The air is thick with the smell of chocolate and double standards for women. Valentine’s Day can be difficult for many women because it is such a loaded time.

Our timelines fill up with rose petal filled beds, itchy looking lingerie and big gestures that are unmatched by the realities of romance. Couples are guilted into wasting hard earned money on single use trinkets and single women are brutally stigmatised as sad or bitter. 

 

This is not a holiday that empowers women. Yet any women attempting to reclaim it are labeled desperate. Any who ignore it are considered to be hiding their sadness. This is not to say that no women can enjoy the holiday, it is just unfair that the two options presented to women seem to fall under magical princess showered with gifts or miserable gremlin.

It’s no hot take to observe that Valentine’s day traditions are based around consumerism. This not only creates huge amounts of waste affecting the environment, but also creates a culture of measuring love by how much money someone can afford to spend.

But what can we do about it? We can demand more for ourselves and each other. In the UK we are stuck in a lockdown, and in many other countries there are also tight restrictions. Mental health is suffering and many of us are unable to see our loved ones.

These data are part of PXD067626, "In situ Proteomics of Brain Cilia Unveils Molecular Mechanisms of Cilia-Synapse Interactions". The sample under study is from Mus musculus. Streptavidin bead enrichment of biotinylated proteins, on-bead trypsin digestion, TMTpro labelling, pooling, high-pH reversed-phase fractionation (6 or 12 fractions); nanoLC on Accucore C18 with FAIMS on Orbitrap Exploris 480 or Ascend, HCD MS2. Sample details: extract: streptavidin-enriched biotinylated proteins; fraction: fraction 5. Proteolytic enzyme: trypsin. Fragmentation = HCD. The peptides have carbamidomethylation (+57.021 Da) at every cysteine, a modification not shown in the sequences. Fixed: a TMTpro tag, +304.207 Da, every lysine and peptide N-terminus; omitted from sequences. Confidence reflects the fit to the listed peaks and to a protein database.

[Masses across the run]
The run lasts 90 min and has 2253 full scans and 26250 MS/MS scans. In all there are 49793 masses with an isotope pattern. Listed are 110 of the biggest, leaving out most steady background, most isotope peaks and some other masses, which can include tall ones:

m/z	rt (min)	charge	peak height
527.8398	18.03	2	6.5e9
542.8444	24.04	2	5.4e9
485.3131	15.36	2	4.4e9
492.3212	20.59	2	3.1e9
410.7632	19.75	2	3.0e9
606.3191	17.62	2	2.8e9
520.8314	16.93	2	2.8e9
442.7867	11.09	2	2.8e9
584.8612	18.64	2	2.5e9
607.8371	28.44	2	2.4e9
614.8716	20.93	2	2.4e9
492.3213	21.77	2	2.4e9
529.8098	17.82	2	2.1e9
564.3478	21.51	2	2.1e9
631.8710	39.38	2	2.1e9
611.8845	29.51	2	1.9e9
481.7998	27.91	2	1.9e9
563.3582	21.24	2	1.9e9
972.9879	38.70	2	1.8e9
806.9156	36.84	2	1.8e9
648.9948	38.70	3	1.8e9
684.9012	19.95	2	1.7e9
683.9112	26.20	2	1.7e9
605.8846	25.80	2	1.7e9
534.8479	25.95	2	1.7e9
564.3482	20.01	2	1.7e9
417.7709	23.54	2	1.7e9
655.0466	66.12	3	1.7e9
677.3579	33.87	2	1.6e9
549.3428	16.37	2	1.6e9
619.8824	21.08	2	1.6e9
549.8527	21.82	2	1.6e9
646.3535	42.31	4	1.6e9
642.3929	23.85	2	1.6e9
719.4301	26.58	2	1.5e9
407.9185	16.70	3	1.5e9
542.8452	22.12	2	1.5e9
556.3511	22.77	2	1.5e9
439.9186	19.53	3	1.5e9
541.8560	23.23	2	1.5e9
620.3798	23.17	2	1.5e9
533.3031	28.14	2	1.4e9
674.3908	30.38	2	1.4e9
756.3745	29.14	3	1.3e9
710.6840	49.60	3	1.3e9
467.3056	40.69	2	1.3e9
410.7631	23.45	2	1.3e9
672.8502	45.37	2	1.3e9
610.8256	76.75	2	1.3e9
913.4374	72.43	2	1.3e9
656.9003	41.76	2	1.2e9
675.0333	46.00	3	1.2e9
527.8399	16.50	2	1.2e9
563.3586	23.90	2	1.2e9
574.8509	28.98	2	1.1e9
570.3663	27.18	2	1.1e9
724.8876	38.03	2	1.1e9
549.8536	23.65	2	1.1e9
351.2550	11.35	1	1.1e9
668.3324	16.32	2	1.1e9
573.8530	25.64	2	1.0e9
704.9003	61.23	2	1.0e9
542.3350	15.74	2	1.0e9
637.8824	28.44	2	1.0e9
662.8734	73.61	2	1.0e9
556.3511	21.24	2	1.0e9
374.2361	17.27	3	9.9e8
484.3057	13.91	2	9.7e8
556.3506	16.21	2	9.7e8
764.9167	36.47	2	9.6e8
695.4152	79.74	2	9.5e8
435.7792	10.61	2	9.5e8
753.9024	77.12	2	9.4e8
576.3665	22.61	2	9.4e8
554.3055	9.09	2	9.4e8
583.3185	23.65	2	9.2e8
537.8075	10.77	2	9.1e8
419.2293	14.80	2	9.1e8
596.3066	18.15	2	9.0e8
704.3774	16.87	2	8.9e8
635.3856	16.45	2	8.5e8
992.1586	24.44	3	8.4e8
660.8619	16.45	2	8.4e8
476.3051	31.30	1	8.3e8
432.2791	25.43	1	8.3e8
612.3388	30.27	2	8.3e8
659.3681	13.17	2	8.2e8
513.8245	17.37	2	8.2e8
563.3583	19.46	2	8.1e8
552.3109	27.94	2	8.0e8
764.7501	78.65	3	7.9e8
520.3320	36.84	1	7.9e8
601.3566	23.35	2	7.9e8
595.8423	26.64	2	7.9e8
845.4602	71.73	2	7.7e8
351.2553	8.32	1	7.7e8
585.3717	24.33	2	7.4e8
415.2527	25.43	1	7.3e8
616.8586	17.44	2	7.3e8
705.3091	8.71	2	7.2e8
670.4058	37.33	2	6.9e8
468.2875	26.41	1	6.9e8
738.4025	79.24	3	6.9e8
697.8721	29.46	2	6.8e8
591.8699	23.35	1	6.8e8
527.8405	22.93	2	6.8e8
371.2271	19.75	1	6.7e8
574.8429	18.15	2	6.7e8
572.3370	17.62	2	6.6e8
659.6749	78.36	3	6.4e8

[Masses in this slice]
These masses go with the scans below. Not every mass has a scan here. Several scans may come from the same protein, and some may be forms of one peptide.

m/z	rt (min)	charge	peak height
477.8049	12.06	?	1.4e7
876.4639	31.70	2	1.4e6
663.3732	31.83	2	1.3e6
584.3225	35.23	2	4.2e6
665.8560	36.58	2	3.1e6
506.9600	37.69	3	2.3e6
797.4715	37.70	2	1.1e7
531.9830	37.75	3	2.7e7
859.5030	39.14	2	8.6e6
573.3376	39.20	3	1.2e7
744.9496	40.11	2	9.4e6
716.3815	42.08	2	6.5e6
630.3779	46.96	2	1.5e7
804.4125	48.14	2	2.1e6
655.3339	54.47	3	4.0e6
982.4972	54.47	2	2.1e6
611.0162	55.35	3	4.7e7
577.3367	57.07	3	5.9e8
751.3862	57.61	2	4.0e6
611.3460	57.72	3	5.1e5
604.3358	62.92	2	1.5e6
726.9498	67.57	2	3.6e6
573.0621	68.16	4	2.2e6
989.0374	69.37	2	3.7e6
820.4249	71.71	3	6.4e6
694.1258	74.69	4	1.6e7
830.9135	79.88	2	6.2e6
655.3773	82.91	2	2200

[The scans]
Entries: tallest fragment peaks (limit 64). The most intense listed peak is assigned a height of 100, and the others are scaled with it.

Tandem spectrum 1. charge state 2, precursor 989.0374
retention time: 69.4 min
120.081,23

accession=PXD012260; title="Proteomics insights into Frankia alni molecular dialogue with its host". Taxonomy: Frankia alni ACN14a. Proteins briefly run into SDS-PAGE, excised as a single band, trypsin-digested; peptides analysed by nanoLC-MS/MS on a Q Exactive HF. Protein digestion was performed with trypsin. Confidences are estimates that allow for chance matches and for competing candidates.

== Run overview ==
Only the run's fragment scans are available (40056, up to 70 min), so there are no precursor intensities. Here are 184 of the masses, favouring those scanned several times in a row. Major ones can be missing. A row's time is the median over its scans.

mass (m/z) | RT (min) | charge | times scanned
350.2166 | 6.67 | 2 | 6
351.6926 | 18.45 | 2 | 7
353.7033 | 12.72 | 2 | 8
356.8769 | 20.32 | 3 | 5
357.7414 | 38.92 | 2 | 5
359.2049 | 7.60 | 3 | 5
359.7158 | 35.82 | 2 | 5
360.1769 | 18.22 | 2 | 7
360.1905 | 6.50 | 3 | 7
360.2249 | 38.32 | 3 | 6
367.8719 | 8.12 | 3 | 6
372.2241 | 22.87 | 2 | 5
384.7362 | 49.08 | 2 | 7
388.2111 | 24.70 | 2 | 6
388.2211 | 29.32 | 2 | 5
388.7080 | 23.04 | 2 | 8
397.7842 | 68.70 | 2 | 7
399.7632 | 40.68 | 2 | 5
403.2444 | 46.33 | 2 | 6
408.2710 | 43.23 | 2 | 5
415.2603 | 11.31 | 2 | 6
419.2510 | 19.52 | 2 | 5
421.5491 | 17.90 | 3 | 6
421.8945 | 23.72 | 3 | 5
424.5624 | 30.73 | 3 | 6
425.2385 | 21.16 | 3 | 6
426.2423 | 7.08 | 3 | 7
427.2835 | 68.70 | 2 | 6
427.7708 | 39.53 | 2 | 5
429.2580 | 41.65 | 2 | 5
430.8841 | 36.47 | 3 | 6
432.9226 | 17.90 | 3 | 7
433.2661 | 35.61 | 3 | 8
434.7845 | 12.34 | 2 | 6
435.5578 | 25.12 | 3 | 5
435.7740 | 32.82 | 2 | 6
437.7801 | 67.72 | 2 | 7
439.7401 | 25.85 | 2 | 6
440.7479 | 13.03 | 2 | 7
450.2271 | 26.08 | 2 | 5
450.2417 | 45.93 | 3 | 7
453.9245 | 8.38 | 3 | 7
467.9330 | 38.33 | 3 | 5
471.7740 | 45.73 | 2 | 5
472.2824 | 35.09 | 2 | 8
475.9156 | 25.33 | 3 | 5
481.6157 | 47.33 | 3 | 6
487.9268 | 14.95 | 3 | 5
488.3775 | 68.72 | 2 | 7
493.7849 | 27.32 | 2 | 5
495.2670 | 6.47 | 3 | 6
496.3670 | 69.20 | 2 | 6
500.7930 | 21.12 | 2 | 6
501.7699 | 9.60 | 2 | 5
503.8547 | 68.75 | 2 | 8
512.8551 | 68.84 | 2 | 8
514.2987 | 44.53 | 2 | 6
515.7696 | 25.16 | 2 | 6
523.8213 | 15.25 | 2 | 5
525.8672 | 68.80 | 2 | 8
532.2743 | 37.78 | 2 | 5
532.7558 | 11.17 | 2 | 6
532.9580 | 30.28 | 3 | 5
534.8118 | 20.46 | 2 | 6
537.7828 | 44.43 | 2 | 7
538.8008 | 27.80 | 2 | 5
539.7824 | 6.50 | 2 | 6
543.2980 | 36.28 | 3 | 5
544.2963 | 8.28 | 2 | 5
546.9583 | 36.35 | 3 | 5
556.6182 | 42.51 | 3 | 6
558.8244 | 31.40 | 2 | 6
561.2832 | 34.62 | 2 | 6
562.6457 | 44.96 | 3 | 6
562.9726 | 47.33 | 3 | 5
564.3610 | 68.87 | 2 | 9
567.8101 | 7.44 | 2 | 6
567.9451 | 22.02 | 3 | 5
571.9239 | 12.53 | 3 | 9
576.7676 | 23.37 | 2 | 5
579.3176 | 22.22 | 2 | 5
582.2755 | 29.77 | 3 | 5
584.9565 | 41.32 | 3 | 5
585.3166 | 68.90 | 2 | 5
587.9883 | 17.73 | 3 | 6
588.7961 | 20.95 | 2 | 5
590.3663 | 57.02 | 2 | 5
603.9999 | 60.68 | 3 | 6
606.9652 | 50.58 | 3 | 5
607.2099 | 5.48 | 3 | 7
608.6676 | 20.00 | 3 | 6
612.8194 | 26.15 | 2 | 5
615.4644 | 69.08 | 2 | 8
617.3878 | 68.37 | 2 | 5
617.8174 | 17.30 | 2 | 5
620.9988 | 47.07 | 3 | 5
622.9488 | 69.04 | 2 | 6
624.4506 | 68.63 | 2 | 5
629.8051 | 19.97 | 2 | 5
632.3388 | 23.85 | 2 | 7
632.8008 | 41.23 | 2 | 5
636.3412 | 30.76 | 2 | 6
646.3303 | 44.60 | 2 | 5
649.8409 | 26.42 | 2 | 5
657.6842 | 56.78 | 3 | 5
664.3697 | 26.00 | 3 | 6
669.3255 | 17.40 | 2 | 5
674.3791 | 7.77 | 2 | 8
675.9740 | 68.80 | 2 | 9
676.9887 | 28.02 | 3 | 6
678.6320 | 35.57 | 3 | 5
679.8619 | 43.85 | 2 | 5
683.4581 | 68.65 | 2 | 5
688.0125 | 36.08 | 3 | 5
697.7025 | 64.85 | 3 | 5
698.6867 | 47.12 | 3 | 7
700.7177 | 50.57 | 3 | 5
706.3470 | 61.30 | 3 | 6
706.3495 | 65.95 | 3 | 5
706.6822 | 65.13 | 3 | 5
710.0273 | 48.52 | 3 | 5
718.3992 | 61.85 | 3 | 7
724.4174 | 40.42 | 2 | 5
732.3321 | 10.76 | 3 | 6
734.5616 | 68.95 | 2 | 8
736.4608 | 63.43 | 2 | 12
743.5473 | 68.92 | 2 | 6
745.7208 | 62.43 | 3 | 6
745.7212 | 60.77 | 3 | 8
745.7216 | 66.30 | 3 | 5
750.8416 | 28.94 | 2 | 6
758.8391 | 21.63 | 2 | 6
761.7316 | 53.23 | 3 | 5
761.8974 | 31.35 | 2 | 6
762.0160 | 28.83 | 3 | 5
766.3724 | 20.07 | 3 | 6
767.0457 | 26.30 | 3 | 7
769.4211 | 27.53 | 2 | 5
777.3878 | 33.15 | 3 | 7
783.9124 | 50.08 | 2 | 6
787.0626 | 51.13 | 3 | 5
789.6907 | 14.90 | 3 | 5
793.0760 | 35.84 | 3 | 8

Let’s make a commitment to use this week to nurture our souls and look after ourselves. Read a book, go for a walk, take a sec to look in the mirror and realise how tough you are for making it through the past year. Call a friend or family member and check in on how they are doing. Take a break from social media and instead celebrate your incredible achievements. 

Remind yourself that you are amazing and deserve happiness, whatever that looks like for you. Love is not just a noun, it’s a verb. Be active in loving yourself. 

 

By Kahina Bouhassane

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